Use these 3 steps to “stick your line” and turn your goal story into reality!

1. Identify your goals
Identify some goals that you’d like to achieve over the next year that fit the SMART formula. Make them Specific, Measurable, Actionable, Realistic and Time based. Be sure to include a couple of personal goals and professional goals.

2. Tell a story (here’s where things get really interesting...)
Create a compelling story around your goals. Write about a moment in the future you’re experiencing as though it’s happening right now and pulls together each of the goals into one moment. Be sure to incorporate all 5 senses. Really put yourself there and describe the sensations. Write it from a first person perspective, like I did with my example of kayaking. Integrate each of your goals into one fulfilling story.

3. Share your story
Now we take SMART and add three more letters making it “SMARTERS”
The “ERS” stand for Exciting, wRitten as a story, and Shared. Once your goal story is really exciting to you, it’s time to share it with those you respect and wouldn’t want to disappoint. By sharing your story you create personal accountability while allowing others in to help you achieve your dreams. When you are sharing it, be sure to select wisely. Not everyone in your social circle or family will be supportive and helpful in achieving your goal, even if they are well intentioned.

4. Take action
Be sure that everything in your story is actionable. The greatest risk with this exercise is you can actually fail to take action because you’ve already had a taste of what it is like to be there already, yet there is still work to be done. Be sure to build a plan around the goal with some easy wins that are achievable right away to get the momentum going. After all, “a goal without a plan is just a wish.”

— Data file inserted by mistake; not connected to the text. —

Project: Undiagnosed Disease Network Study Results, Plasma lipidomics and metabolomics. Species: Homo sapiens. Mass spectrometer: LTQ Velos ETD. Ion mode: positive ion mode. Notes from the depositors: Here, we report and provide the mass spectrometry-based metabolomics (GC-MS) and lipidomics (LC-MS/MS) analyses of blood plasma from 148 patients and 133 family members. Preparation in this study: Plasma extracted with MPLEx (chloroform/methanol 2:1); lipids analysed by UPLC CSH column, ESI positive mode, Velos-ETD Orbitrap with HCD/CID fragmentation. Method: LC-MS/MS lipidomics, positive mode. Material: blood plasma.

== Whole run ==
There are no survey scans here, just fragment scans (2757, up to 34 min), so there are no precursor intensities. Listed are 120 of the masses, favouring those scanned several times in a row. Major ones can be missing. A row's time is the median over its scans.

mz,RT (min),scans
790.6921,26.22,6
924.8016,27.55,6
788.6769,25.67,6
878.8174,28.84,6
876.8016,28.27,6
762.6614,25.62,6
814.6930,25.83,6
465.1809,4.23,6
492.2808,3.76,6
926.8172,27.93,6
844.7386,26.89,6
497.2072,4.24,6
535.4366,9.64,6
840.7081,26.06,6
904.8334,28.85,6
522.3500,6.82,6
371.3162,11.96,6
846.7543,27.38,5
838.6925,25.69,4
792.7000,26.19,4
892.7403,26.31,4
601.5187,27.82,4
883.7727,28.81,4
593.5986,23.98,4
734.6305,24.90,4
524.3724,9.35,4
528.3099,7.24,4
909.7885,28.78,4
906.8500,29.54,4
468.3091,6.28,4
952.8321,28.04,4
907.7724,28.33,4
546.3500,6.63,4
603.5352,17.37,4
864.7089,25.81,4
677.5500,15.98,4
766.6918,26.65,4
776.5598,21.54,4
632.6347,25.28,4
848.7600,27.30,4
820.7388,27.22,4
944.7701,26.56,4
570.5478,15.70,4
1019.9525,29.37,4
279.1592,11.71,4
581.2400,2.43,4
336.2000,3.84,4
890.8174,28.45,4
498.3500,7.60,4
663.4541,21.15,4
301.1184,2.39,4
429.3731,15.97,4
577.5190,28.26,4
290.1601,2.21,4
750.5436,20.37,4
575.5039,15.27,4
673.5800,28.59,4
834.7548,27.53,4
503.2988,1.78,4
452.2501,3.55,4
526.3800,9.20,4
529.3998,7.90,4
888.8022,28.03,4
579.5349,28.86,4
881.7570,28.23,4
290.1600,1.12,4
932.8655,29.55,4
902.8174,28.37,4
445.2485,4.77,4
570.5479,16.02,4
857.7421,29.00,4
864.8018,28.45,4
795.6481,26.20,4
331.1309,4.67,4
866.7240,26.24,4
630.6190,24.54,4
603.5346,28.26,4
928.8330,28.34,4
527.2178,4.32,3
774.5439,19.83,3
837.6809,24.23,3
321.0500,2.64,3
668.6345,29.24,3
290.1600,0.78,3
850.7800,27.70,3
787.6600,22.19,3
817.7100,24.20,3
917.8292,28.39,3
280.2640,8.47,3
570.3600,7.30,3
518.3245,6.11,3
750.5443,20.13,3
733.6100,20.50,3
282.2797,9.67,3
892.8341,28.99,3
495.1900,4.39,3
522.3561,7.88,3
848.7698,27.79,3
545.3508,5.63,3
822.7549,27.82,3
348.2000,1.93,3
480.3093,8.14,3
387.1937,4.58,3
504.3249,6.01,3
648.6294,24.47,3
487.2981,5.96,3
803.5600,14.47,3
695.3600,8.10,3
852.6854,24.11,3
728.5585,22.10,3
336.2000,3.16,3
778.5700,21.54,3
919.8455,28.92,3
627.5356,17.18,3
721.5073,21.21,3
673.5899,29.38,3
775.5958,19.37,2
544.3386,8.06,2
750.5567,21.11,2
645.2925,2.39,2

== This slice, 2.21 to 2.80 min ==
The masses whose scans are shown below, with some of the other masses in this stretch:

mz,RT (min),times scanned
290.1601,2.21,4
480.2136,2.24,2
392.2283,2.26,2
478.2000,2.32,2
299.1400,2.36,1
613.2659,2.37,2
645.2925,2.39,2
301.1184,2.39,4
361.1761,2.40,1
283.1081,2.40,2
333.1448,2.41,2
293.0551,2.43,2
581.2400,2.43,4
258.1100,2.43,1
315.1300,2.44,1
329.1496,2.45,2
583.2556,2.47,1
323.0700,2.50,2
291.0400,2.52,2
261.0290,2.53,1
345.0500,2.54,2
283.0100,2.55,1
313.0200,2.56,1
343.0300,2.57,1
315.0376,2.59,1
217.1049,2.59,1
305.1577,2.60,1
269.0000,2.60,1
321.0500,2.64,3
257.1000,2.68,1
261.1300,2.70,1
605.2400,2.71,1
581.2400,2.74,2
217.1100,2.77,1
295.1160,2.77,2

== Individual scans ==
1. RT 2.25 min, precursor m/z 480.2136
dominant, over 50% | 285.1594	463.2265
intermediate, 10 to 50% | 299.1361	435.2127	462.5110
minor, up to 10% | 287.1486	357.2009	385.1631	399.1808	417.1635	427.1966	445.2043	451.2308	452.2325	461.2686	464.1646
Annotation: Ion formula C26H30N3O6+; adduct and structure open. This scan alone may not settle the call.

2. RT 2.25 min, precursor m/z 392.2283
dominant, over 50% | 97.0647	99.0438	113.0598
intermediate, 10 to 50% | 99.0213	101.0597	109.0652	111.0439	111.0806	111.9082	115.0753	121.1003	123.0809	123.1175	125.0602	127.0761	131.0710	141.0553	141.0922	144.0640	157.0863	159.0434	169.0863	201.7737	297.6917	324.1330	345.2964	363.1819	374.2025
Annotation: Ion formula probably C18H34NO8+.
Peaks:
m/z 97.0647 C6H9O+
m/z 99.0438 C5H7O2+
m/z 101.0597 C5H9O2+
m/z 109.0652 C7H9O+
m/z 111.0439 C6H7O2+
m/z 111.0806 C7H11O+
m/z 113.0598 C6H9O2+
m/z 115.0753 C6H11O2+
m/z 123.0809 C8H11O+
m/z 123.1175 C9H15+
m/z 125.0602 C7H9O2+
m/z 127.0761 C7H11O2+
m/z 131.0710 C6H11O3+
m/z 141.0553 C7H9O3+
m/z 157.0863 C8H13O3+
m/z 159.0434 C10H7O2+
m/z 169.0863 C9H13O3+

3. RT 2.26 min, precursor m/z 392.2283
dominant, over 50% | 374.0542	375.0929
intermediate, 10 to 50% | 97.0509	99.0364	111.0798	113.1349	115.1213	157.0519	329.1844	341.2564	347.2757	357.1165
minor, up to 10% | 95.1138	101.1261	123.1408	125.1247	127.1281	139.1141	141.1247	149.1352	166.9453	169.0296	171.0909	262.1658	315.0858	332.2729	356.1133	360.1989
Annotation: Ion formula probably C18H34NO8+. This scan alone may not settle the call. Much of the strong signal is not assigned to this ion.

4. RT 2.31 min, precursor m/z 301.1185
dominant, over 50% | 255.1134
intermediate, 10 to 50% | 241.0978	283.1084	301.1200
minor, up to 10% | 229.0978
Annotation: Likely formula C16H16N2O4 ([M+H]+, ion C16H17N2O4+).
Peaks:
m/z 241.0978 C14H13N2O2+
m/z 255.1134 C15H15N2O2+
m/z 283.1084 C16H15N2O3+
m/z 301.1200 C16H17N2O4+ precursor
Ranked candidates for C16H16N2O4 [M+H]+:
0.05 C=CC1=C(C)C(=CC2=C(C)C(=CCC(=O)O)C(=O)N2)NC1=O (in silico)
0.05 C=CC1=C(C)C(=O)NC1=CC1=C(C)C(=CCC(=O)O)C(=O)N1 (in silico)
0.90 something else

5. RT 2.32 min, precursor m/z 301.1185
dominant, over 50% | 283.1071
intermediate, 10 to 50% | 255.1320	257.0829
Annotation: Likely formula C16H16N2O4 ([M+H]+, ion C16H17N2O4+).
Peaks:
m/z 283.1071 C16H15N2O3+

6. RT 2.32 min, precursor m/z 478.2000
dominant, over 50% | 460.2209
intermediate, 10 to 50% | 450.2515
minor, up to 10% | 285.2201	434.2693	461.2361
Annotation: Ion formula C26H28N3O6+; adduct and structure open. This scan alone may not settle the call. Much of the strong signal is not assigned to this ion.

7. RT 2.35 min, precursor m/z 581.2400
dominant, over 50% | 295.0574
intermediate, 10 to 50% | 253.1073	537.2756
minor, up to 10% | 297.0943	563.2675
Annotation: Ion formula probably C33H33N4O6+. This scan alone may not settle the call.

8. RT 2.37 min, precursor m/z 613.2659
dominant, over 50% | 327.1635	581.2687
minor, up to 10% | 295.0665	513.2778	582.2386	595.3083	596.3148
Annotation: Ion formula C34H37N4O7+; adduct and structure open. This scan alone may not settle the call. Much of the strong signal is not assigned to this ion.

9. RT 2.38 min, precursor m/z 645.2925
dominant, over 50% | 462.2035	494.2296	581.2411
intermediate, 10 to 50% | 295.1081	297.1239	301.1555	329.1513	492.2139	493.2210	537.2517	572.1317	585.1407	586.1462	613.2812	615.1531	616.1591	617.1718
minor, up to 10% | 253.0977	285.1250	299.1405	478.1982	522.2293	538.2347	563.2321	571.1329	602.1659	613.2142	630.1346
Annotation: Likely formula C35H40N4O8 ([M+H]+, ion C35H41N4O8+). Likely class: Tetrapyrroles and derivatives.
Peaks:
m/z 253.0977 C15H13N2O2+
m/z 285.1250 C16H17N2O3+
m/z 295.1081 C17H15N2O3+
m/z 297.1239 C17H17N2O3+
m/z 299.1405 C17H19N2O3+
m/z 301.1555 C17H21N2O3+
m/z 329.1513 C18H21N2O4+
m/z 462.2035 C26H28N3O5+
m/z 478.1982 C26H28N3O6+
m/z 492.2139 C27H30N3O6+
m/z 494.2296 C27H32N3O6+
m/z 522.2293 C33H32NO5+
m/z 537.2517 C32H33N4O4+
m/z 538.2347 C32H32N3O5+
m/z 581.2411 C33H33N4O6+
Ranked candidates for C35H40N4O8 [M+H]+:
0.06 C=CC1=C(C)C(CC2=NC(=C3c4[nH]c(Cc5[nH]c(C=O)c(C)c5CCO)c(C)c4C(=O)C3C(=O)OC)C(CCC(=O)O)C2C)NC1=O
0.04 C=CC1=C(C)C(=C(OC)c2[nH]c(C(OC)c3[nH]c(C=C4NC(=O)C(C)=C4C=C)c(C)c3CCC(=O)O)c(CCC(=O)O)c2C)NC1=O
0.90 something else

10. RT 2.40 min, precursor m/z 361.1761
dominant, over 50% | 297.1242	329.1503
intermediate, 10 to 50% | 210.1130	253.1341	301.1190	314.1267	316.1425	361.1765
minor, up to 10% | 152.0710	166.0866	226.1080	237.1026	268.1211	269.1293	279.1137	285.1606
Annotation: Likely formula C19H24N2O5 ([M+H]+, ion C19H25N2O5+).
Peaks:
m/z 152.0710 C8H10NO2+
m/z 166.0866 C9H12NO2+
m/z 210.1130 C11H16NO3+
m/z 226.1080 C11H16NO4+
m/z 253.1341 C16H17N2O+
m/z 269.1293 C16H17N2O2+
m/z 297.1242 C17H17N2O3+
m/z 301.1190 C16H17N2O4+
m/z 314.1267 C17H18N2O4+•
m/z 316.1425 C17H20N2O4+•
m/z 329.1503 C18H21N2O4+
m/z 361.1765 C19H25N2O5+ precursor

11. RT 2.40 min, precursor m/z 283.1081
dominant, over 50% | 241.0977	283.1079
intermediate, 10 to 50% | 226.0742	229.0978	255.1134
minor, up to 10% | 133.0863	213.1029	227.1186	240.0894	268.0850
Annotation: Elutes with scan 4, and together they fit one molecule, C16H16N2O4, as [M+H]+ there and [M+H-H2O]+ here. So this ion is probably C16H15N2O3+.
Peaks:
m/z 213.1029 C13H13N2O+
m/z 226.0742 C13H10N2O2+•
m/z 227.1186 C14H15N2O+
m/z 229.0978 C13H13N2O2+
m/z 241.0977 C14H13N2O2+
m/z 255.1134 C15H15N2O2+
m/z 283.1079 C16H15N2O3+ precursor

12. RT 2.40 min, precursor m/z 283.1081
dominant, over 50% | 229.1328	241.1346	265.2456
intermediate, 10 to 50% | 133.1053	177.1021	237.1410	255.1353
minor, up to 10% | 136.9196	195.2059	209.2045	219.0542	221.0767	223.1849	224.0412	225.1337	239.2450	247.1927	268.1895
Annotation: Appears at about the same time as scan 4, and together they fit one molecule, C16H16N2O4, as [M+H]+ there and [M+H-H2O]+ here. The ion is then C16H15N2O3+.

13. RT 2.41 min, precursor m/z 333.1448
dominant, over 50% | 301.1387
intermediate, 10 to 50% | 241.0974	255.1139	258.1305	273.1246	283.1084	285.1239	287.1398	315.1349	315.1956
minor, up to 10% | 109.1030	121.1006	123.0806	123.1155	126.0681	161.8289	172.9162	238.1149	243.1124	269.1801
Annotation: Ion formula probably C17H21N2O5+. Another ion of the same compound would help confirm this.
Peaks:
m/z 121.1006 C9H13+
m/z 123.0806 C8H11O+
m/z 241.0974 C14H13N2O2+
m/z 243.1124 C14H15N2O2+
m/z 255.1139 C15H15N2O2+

It’s important you appreciate and enjoy the work it’s going to take to get there. If you get stuck and can’t come up with a story, it’s usually because you fear choosing and therefore missing out on other possibilities. Remember you can change it if something better comes along. It’s your story.

Tips for coaches and leaders
This process can help reveal an employee or client’s “why” and what truly motivates them. It’s a great tool for strategic planning with a business owner and can be used at team building retreats. It can also help bring partners together toward a common goal or reveal how to help an employee toward their actual end goal.

This powerful exercise can be self-completed by a client or employee once the format is explained and an example story is shared. Because it demonstrates congruence, it’s especially useful if the coach or leader shares their own personal goal story with the clients as the example. Once they have crafted a great story have them stand and read it out loud (just be sure to have some tissues ready as this can get emotional). You can also take this one step farther and have them create a visual representation on a vision board with the story at the center and then hang the board somewhere it can be seen daily.